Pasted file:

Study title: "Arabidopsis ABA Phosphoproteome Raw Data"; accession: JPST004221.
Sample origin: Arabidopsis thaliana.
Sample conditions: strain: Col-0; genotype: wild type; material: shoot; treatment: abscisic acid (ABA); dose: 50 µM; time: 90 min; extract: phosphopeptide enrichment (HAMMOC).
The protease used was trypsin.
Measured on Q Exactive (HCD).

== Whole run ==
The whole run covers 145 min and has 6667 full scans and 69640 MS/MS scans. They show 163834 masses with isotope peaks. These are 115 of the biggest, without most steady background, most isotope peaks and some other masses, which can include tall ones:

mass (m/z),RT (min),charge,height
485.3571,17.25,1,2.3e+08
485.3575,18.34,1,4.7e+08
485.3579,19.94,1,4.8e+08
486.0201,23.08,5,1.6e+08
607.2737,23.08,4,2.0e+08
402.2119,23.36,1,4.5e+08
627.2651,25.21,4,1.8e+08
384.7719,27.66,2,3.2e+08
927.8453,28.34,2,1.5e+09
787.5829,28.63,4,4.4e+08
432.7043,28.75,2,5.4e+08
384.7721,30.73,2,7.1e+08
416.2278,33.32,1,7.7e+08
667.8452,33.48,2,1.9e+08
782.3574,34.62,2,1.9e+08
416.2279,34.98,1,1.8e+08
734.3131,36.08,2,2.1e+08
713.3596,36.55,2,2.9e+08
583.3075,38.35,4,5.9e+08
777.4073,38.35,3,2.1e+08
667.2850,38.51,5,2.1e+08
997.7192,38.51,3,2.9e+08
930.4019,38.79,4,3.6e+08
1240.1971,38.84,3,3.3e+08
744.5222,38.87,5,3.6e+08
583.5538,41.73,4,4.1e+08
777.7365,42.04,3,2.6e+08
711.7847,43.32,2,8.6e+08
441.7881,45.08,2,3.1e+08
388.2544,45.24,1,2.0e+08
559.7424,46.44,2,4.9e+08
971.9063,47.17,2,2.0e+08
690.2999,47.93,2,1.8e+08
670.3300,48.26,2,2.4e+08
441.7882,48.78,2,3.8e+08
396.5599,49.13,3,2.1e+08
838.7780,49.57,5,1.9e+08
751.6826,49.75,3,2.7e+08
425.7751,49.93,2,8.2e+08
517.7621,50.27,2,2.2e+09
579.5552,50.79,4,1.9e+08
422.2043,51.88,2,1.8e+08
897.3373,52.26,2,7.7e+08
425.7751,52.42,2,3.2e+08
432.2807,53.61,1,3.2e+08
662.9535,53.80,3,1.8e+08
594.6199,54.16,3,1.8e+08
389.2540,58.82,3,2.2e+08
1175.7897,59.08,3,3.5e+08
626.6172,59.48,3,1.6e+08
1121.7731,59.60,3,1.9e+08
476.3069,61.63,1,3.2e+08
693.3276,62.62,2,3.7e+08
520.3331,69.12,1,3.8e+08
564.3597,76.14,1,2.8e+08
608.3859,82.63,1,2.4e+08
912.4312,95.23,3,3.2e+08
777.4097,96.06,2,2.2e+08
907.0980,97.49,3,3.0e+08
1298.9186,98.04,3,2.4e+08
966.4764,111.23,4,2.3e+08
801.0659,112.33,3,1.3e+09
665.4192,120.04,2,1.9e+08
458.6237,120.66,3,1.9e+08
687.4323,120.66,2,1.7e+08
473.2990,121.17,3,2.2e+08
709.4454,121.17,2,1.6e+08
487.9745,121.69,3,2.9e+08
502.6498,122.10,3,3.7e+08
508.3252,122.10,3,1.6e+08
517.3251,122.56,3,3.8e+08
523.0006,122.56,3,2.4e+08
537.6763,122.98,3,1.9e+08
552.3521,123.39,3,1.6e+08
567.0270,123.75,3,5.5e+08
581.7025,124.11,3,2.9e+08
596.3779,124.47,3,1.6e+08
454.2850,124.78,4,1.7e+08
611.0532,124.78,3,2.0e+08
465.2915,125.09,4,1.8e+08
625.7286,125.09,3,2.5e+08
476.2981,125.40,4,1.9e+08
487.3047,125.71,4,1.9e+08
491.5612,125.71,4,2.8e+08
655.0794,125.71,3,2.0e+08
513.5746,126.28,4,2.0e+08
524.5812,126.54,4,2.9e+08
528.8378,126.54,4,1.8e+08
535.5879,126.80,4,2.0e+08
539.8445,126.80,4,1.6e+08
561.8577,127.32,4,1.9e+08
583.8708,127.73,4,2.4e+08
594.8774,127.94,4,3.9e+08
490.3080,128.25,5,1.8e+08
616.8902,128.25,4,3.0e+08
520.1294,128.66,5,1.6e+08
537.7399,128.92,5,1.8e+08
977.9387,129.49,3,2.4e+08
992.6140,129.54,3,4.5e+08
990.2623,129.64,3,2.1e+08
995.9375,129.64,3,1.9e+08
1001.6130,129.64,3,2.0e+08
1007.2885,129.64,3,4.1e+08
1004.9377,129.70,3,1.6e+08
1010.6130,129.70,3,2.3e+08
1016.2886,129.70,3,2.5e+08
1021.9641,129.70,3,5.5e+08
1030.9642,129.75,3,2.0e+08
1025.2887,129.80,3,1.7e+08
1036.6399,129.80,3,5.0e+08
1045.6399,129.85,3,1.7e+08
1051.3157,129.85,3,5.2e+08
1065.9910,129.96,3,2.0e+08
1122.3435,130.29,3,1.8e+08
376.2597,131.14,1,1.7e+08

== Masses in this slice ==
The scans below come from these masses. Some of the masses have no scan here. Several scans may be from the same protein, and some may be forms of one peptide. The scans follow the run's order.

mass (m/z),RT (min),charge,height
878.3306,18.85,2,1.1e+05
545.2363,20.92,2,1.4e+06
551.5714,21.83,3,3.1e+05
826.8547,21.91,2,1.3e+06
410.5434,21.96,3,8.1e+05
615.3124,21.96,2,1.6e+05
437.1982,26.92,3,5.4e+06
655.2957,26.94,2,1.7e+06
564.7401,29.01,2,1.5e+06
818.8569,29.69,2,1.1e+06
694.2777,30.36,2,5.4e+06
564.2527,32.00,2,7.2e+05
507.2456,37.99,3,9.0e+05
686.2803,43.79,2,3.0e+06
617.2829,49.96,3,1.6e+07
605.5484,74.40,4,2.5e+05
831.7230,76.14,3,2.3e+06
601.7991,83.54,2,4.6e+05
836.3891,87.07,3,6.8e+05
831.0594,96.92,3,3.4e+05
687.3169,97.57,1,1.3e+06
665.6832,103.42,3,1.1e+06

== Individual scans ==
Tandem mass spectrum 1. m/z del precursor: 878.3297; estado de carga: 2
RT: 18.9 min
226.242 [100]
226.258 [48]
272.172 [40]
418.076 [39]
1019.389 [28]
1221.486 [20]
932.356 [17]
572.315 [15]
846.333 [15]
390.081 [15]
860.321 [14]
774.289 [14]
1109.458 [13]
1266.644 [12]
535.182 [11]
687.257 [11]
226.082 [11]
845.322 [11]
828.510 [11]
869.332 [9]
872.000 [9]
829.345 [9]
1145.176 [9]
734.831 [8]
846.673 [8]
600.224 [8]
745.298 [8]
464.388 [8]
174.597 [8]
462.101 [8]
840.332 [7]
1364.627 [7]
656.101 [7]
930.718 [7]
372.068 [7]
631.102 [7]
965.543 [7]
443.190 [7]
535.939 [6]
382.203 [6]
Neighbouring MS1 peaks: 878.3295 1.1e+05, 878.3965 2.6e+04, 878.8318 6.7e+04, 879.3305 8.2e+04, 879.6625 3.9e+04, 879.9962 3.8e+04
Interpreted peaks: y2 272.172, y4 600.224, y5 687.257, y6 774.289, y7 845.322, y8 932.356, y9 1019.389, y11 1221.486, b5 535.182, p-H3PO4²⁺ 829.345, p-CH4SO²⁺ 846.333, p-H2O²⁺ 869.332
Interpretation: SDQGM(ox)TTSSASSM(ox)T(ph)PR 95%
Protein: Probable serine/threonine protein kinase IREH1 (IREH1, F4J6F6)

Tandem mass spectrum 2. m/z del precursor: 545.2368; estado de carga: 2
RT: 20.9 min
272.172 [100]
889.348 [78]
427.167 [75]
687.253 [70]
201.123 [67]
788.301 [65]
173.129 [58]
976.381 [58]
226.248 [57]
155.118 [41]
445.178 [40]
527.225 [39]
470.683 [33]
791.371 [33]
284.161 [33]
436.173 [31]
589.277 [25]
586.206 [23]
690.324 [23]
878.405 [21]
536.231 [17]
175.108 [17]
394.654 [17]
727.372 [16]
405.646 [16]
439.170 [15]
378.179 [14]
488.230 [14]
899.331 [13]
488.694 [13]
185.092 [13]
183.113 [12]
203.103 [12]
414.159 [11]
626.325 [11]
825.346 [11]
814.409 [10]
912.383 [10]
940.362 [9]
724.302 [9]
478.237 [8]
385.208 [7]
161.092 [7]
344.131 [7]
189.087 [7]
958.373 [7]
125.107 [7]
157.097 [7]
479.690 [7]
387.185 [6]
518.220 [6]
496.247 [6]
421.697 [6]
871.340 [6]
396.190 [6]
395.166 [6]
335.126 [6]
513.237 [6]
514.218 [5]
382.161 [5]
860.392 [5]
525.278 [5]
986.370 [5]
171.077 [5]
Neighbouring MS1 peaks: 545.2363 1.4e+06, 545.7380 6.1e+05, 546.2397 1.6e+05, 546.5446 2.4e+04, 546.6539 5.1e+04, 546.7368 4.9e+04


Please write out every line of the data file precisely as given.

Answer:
Study title: "Arabidopsis ABA Phosphoproteome Raw Data"; accession: JPST004221.
Sample origin: Arabidopsis thaliana.
Sample conditions: strain: Col-0; genotype: wild type; material: shoot; treatment: abscisic acid (ABA); dose: 50 µM; time: 90 min; extract: phosphopeptide enrichment (HAMMOC).
The protease used was trypsin.
Measured on Q Exactive (HCD).

== Whole run ==
The whole run covers 145 min and has 6667 full scans and 69640 MS/MS scans. They show 163834 masses with isotope peaks. These are 115 of the biggest, without most steady background, most isotope peaks and some other masses, which can include tall ones:

mass (m/z),RT (min),charge,height
485.3571,17.25,1,2.3e+08
485.3575,18.34,1,4.7e+08
485.3579,19.94,1,4.8e+08
486.0201,23.08,5,1.6e+08
607.2737,23.08,4,2.0e+08
402.2119,23.36,1,4.5e+08
627.2651,25.21,4,1.8e+08
384.7719,27.66,2,3.2e+08
927.8453,28.34,2,1.5e+09
787.5829,28.63,4,4.4e+08
432.7043,28.75,2,5.4e+08
384.7721,30.73,2,7.1e+08
416.2278,33.32,1,7.7e+08
667.8452,33.48,2,1.9e+08
782.3574,34.62,2,1.9e+08
416.2279,34.98,1,1.8e+08
734.3131,36.08,2,2.1e+08
713.3596,36.55,2,2.9e+08
583.3075,38.35,4,5.9e+08
777.4073,38.35,3,2.1e+08
667.2850,38.51,5,2.1e+08
997.7192,38.51,3,2.9e+08
930.4019,38.79,4,3.6e+08
1240.1971,38.84,3,3.3e+08
744.5222,38.87,5,3.6e+08
583.5538,41.73,4,4.1e+08
777.7365,42.04,3,2.6e+08
711.7847,43.32,2,8.6e+08
441.7881,45.08,2,3.1e+08
388.2544,45.24,1,2.0e+08
559.7424,46.44,2,4.9e+08
971.9063,47.17,2,2.0e+08
690.2999,47.93,2,1.8e+08
670.3300,48.26,2,2.4e+08
441.7882,48.78,2,3.8e+08
396.5599,49.13,3,2.1e+08
838.7780,49.57,5,1.9e+08
751.6826,49.75,3,2.7e+08
425.7751,49.93,2,8.2e+08
517.7621,50.27,2,2.2e+09
579.5552,50.79,4,1.9e+08
422.2043,51.88,2,1.8e+08
897.3373,52.26,2,7.7e+08
425.7751,52.42,2,3.2e+08
432.2807,53.61,1,3.2e+08
662.9535,53.80,3,1.8e+08
594.6199,54.16,3,1.8e+08
389.2540,58.82,3,2.2e+08
1175.7897,59.08,3,3.5e+08
626.6172,59.48,3,1.6e+08
1121.7731,59.60,3,1.9e+08
476.3069,61.63,1,3.2e+08
693.3276,62.62,2,3.7e+08
520.3331,69.12,1,3.8e+08
564.3597,76.14,1,2.8e+08
608.3859,82.63,1,2.4e+08
912.4312,95.23,3,3.2e+08
777.4097,96.06,2,2.2e+08
907.0980,97.49,3,3.0e+08
1298.9186,98.04,3,2.4e+08
966.4764,111.23,4,2.3e+08
801.0659,112.33,3,1.3e+09
665.4192,120.04,2,1.9e+08
458.6237,120.66,3,1.9e+08
687.4323,120.66,2,1.7e+08
473.2990,121.17,3,2.2e+08
709.4454,121.17,2,1.6e+08
487.9745,121.69,3,2.9e+08
502.6498,122.10,3,3.7e+08
508.3252,122.10,3,1.6e+08
517.3251,122.56,3,3.8e+08
523.0006,122.56,3,2.4e+08
537.6763,122.98,3,1.9e+08
552.3521,123.39,3,1.6e+08
567.0270,123.75,3,5.5e+08
581.7025,124.11,3,2.9e+08
596.3779,124.47,3,1.6e+08
454.2850,124.78,4,1.7e+08
611.0532,124.78,3,2.0e+08
465.2915,125.09,4,1.8e+08
625.7286,125.09,3,2.5e+08
476.2981,125.40,4,1.9e+08
487.3047,125.71,4,1.9e+08
491.5612,125.71,4,2.8e+08
655.0794,125.71,3,2.0e+08
513.5746,126.28,4,2.0e+08
524.5812,126.54,4,2.9e+08
528.8378,126.54,4,1.8e+08
535.5879,126.80,4,2.0e+08
539.8445,126.80,4,1.6e+08
561.8577,127.32,4,1.9e+08
583.8708,127.73,4,2.4e+08
594.8774,127.94,4,3.9e+08
490.3080,128.25,5,1.8e+08
616.8902,128.25,4,3.0e+08
520.1294,128.66,5,1.6e+08
537.7399,128.92,5,1.8e+08
977.9387,129.49,3,2.4e+08
992.6140,129.54,3,4.5e+08
990.2623,129.64,3,2.1e+08
995.9375,129.64,3,1.9e+08
1001.6130,129.64,3,2.0e+08
1007.2885,129.64,3,4.1e+08
1004.9377,129.70,3,1.6e+08
1010.6130,129.70,3,2.3e+08
1016.2886,129.70,3,2.5e+08
1021.9641,129.70,3,5.5e+08
1030.9642,129.75,3,2.0e+08
1025.2887,129.80,3,1.7e+08
1036.6399,129.80,3,5.0e+08
1045.6399,129.85,3,1.7e+08
1051.3157,129.85,3,5.2e+08
1065.9910,129.96,3,2.0e+08
1122.3435,130.29,3,1.8e+08
376.2597,131.14,1,1.7e+08

== Masses in this slice ==
The scans below come from these masses. Some of the masses have no scan here. Several scans may be from the same protein, and some may be forms of one peptide. The scans follow the run's order.

mass (m/z),RT (min),charge,height
878.3306,18.85,2,1.1e+05
545.2363,20.92,2,1.4e+06
551.5714,21.83,3,3.1e+05
826.8547,21.91,2,1.3e+06
410.5434,21.96,3,8.1e+05
615.3124,21.96,2,1.6e+05
437.1982,26.92,3,5.4e+06
655.2957,26.94,2,1.7e+06
564.7401,29.01,2,1.5e+06
818.8569,29.69,2,1.1e+06
694.2777,30.36,2,5.4e+06
564.2527,32.00,2,7.2e+05
507.2456,37.99,3,9.0e+05
686.2803,43.79,2,3.0e+06
617.2829,49.96,3,1.6e+07
605.5484,74.40,4,2.5e+05
831.7230,76.14,3,2.3e+06
601.7991,83.54,2,4.6e+05
836.3891,87.07,3,6.8e+05
831.0594,96.92,3,3.4e+05
687.3169,97.57,1,1.3e+06
665.6832,103.42,3,1.1e+06

== Individual scans ==
Tandem mass spectrum 1. m/z del precursor: 878.3297; estado de carga: 2
RT: 18.9 min
226.242 [100]
226.258 [48]
272.172 [40]
418.076 [39]
1019.389 [28]
1221.486 [20]
932.356 [17]
572.315 [15]
846.333 [15]
390.081 [15]
860.321 [14]
774.289 [14]
1109.458 [13]
1266.644 [12]
535.182 [11]
687.257 [11]
226.082 [11]
845.322 [11]
828.510 [11]
869.332 [9]
872.000 [9]
829.345 [9]
1145.176 [9]
734.831 [8]
846.673 [8]
600.224 [8]
745.298 [8]
464.388 [8]
174.597 [8]
462.101 [8]
840.332 [7]
1364.627 [7]
656.101 [7]
930.718 [7]
372.068 [7]
631.102 [7]
965.543 [7]
443.190 [7]
535.939 [6]
382.203 [6]
Neighbouring MS1 peaks: 878.3295 1.1e+05, 878.3965 2.6e+04, 878.8318 6.7e+04, 879.3305 8.2e+04, 879.6625 3.9e+04, 879.9962 3.8e+04
Interpreted peaks: y2 272.172, y4 600.224, y5 687.257, y6 774.289, y7 845.322, y8 932.356, y9 1019.389, y11 1221.486, b5 535.182, p-H3PO4²⁺ 829.345, p-CH4SO²⁺ 846.333, p-H2O²⁺ 869.332
Interpretation: SDQGM(ox)TTSSASSM(ox)T(ph)PR 95%
Protein: Probable serine/threonine protein kinase IREH1 (IREH1, F4J6F6)

Tandem mass spectrum 2. m/z del precursor: 545.2368; estado de carga: 2
RT: 20.9 min
272.172 [100]
889.348 [78]
427.167 [75]
687.253 [70]
201.123 [67]
788.301 [65]
173.129 [58]
976.381 [58]
226.248 [57]
155.118 [41]
445.178 [40]
527.225 [39]
470.683 [33]
791.371 [33]
284.161 [33]
436.173 [31]
589.277 [25]
586.206 [23]
690.324 [23]
878.405 [21]
536.231 [17]
175.108 [17]
394.654 [17]
727.372 [16]
405.646 [16]
439.170 [15]
378.179 [14]
488.230 [14]
899.331 [13]
488.694 [13]
185.092 [13]
183.113 [12]
203.103 [12]
414.159 [11]
626.325 [11]
825.346 [11]
814.409 [10]
912.383 [10]
940.362 [9]
724.302 [9]
478.237 [8]
385.208 [7]
161.092 [7]
344.131 [7]
189.087 [7]
958.373 [7]
125.107 [7]
157.097 [7]
479.690 [7]
387.185 [6]
518.220 [6]
496.247 [6]
421.697 [6]
871.340 [6]
396.190 [6]
395.166 [6]
335.126 [6]
513.237 [6]
514.218 [5]
382.161 [5]
860.392 [5]
525.278 [5]
986.370 [5]
171.077 [5]
Neighbouring MS1 peaks: 545.2363 1.4e+06, 545.7380 6.1e+05, 546.2397 1.6e+05, 546.5446 2.4e+04, 546.6539 5.1e+04, 546.7368 4.9e+04